In our long ago Duke University dorm discussions, another philosophy exam question was thrown out. A professor in the final exam asked just one question “Why?” There were only two acceptable answers to get an “A”:
Fueled by beer, we enjoyed an evening of sophomoric debate.
Later in life I enjoyed the mentoring of Russ Ackoff. His graduate students introduced me to their “Ackoffian existential crisis.” Russ’s goal in life was to answer each question with a better question.
For some reason I love the word existential – “concerned with existence, especially human existence as viewed in the theories of existentialism.” Wikipedia sheds light on existentialism:
“While the predominant value of existentialist thought is commonly acknowledged to be freedom, its primary virtue is authenticity. In the view of the existentialist, the individual’s starting point is characterized by what has been called “the existential angst” (or variably, existential attitude, dread, etc.), or a sense of disorientation, confusion, or dread in the face of an apparently meaningless or absurd world. Many existentialists have also regarded traditional systematic or academic philosophies, in both style and content, as too abstract and remote from concrete human experience.”
For the last two years, our immediate family has kept a Google Hangout going. Sometimes the conversation is serious and sometimes it is a place for sharing the joys of daily life. Triggered by a meme on Facebook, I started this sequence of existential questions:
Answer to life?
Of course, this question immediately creates a follow on alternative answer: “42”.
42 is the answer to the “ultimate question of life, the universe, and everything,” a joke in Douglas Adams’s 1979 novel, The Hitchhiker’s Guide to the Galaxy.
Gregory Bateson describes another answer to all of life in Mind and Nature:
“There is a story which I have used before and shall use again: A man wanted to know about mind, not in nature, but in his private large computer. He asked it (no doubt in his best Fortran), “Do you compute that you will ever think like a human being?” The machine then set to work to analyze its own computational habits. Finally, the machine printed its answer on a piece of paper, as such machines do. The man ran to get the answer and found, neatly typed, the words:
“THAT REMINDS ME OF A STORY”
“A story is a little knot or complex of that species of connectedness which we call relevance. In the 1960s, students were fighting for “relevance,” and I would assume that any A is relevant to any B if both A and B are parts or components of the same “story”. Again we face connectedness at more than one level: First, connection between A and B by virtue of their being components in the same story. And then, connectedness between people in that all think in terms of stories. (For surely the computer was right. This is indeed how people think.)”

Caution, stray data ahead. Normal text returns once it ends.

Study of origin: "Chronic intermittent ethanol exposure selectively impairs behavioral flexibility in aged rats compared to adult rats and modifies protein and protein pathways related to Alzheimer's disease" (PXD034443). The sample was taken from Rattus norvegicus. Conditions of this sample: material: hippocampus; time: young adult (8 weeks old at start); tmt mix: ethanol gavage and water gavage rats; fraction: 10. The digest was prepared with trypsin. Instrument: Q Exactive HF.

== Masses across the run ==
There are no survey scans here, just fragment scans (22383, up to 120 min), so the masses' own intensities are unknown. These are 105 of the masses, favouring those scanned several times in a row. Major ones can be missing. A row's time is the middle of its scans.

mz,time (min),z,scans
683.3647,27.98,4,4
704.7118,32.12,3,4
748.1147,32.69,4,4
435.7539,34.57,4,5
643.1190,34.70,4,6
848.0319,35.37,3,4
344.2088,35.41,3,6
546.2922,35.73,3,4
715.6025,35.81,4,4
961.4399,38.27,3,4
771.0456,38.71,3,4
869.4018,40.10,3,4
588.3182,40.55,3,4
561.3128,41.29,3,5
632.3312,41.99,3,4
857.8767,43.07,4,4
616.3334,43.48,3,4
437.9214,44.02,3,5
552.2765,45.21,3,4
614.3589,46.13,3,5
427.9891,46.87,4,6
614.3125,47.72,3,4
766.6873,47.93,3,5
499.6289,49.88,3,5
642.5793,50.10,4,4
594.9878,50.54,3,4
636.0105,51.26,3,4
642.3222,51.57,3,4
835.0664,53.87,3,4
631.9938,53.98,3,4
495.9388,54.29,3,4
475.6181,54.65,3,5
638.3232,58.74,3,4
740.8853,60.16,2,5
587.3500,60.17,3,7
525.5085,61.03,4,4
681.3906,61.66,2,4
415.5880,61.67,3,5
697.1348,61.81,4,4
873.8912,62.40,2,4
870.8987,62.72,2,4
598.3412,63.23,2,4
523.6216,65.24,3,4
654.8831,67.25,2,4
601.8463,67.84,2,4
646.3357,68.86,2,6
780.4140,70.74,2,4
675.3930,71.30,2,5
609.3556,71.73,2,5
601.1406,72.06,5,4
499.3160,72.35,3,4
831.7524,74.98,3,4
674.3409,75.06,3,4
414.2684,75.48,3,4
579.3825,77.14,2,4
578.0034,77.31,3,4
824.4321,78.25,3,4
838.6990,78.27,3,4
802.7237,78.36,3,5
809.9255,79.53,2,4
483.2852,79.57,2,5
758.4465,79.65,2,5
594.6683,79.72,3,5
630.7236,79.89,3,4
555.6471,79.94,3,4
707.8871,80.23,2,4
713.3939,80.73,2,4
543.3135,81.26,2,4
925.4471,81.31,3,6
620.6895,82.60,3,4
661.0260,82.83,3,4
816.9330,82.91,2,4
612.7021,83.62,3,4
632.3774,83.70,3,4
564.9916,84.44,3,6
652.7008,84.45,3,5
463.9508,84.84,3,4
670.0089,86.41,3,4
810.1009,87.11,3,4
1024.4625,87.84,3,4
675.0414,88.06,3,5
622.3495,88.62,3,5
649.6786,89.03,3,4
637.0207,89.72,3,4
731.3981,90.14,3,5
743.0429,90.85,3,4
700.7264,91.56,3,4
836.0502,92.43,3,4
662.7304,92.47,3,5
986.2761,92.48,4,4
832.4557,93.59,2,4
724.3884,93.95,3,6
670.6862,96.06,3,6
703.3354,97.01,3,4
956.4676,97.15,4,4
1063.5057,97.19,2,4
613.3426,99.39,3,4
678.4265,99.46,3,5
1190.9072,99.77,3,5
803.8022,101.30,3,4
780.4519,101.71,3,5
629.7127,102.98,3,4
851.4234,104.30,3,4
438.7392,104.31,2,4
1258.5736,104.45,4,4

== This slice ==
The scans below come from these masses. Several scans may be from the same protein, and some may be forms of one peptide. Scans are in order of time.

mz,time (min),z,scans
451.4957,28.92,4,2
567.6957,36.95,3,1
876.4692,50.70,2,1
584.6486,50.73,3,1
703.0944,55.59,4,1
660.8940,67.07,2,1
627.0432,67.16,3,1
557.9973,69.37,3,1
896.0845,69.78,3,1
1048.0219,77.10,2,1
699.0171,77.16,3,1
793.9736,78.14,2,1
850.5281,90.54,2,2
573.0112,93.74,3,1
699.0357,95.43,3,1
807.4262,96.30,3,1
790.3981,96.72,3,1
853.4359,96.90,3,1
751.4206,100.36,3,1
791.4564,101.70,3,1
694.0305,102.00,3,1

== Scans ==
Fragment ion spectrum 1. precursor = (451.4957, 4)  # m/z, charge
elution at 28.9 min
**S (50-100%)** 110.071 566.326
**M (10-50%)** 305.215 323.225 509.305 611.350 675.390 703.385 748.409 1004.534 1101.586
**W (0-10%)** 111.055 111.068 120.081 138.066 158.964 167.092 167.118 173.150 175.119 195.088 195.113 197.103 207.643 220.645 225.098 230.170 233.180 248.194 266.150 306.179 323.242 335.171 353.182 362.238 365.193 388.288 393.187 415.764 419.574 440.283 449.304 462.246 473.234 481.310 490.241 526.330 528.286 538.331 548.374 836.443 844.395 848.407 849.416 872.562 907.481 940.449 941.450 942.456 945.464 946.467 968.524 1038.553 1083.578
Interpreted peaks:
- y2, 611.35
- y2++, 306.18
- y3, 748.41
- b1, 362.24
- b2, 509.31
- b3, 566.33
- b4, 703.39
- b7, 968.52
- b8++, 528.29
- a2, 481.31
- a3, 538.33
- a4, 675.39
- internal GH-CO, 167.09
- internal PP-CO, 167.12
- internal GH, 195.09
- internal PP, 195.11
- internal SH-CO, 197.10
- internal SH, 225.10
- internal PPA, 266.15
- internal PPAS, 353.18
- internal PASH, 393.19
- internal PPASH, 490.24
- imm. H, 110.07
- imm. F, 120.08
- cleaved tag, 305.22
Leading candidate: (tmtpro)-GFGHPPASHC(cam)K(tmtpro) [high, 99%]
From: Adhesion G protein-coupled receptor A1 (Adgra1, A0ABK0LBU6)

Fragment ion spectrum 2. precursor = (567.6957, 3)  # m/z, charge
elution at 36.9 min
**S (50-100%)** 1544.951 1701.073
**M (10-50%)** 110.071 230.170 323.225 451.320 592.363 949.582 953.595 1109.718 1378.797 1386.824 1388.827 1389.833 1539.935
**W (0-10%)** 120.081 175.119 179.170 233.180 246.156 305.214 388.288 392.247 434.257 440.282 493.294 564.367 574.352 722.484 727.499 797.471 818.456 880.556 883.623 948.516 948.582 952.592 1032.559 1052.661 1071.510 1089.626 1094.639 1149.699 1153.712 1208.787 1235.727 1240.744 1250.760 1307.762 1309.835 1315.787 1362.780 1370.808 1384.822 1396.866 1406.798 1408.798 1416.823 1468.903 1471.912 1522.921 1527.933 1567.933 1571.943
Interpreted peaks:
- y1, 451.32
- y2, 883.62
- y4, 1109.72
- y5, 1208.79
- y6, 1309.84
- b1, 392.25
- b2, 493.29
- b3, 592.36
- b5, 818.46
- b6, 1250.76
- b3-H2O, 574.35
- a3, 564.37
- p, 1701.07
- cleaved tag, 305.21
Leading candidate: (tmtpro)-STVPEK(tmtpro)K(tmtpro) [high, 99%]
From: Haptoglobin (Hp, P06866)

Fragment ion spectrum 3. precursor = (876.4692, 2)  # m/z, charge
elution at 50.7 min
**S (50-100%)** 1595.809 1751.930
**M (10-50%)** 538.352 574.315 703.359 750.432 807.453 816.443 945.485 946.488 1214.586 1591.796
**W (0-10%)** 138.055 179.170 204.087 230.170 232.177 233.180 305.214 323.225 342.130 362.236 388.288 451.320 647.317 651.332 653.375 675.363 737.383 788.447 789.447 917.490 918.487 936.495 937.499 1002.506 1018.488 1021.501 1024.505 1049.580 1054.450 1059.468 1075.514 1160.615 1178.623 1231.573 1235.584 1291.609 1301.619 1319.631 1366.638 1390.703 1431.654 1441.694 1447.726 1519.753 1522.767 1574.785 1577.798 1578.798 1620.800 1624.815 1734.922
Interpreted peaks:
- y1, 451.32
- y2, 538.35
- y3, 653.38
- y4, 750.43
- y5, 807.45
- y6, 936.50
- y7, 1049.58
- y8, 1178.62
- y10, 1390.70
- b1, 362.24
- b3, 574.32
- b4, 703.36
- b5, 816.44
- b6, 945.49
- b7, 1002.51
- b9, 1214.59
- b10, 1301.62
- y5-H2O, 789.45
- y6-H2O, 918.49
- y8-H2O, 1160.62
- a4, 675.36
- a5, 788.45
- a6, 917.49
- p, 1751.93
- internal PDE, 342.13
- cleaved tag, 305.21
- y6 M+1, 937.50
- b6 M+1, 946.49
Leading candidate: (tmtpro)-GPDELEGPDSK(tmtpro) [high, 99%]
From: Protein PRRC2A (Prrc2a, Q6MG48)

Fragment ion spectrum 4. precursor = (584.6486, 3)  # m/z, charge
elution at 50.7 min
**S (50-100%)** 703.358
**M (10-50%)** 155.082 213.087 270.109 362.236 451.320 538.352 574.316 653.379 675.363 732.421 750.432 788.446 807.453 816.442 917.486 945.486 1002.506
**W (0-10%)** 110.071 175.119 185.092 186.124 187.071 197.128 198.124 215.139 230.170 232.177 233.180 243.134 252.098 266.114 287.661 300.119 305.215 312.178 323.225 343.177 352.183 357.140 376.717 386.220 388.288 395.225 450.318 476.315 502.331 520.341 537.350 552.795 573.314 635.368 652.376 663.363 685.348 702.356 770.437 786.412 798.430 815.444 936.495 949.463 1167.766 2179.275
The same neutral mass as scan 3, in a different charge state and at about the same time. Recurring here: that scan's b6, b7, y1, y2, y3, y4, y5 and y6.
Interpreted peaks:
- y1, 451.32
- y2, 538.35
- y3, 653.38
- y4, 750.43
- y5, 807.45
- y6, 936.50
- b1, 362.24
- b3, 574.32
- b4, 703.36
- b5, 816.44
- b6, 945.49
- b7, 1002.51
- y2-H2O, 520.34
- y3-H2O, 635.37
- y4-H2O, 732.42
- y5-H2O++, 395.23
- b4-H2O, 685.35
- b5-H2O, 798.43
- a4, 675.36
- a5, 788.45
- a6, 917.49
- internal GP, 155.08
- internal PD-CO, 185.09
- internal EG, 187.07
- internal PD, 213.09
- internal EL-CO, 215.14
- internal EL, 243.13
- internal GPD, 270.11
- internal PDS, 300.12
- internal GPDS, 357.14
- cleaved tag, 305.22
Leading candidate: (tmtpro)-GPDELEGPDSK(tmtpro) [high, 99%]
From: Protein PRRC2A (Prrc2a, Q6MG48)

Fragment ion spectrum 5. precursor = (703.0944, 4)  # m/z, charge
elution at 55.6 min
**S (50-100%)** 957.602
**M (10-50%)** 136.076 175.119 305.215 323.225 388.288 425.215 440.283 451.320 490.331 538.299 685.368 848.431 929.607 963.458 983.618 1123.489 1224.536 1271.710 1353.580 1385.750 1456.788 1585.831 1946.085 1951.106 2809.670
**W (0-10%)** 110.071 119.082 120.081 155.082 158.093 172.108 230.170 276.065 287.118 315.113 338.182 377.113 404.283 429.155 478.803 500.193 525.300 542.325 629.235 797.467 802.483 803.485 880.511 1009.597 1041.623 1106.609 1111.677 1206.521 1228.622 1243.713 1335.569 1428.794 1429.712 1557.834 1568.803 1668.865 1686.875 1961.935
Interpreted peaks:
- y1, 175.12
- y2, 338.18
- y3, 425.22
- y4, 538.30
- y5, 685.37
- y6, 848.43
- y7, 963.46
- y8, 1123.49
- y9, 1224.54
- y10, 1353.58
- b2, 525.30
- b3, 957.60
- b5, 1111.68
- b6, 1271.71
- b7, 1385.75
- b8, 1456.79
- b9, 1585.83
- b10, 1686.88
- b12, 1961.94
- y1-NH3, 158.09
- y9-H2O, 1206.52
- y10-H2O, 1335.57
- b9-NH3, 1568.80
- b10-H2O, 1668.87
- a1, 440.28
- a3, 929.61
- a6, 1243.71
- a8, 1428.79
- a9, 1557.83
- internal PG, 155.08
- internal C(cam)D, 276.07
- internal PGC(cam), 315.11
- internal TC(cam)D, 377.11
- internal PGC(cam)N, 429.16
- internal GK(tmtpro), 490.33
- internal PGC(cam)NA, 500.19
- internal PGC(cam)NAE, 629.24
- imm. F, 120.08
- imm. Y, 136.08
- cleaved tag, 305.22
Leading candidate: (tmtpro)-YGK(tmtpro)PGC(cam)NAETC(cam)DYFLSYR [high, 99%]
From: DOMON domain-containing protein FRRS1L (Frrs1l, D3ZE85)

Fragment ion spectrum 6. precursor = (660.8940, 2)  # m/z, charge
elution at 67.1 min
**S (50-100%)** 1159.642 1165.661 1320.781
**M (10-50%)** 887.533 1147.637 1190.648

With these inspirations, I started sharing a list of existential questions in the Age of V:
- What does ESPN do on Sports Center if there are no live sports?
- What do Fox News commentators do when our narcissistic President finally admits there is a corona virus crisis?
- Can a Trump Administration report be official without Sharpie markup?
- Can software adhere to the philosophy and values of the Bauhaus or do only physical objects count? [Note reading iBauhaus: The iPhone as the Embodiment of Bauhaus Ideals and Design.]
- How clean and dressed up do you need to be to watch a live stream of a Catholic Mass?
President Trump Markups
As Day 14 of our shelter-in-place marches on in the Age of V, my thoughts turn to the implications of this crisis. As I do, Amazon recommendations point me to the recently published The Precipice: Existential Risk and the Future of Humanity by Toby Ord.
“This is a book about existential risks—risks that threaten the destruction of humanity’s longterm potential. Extinction is the most obvious way humanity’s entire potential could be destroyed, but there are others. If civilization across the globe were to suffer a truly unrecoverable collapse, that too would destroy our longterm potential. And we shall see that there are dystopian possibilities as well: ways we might get locked into a failed world with no way back.
“The book aspires to start closing the gap between our wisdom and power, allowing humanity a clear view of what is at stake, so that we will make the choices necessary to safeguard our future.
“In ecological terms, it is not a human that is remarkable, but humanity. Each human’s ability to cooperate with the dozens of other people in their band was unique among large animals. It allowed us to form something greater than ourselves. As our language grew in expressiveness and abstraction, we were able to make the most of such groupings: pooling together our knowledge, our ideas and our plans.
“Crucially, we were able to cooperate across time as well as space. If each generation had to learn everything anew, then even a crude iron shovel would have been forever beyond our technological reach. But we learned from our ancestors, added minor innovations of our own, and passed this all down to our children. Instead of dozens of humans in cooperation, we had tens of thousands, cooperating across the generations, preserving and improving ideas through deep time. Little by little, our knowledge and our culture grew.
Ord, Toby. The Precipice (pp. 12-13). Hachette Books. Kindle Edition.
I love the introduction – “this book aspires to start closing the gap between our wisdom and our power.”
This book is going to take a while to read, to ponder, and to let ferment in my being.
In the meantime, I am ready for some existential interactions with my grand children.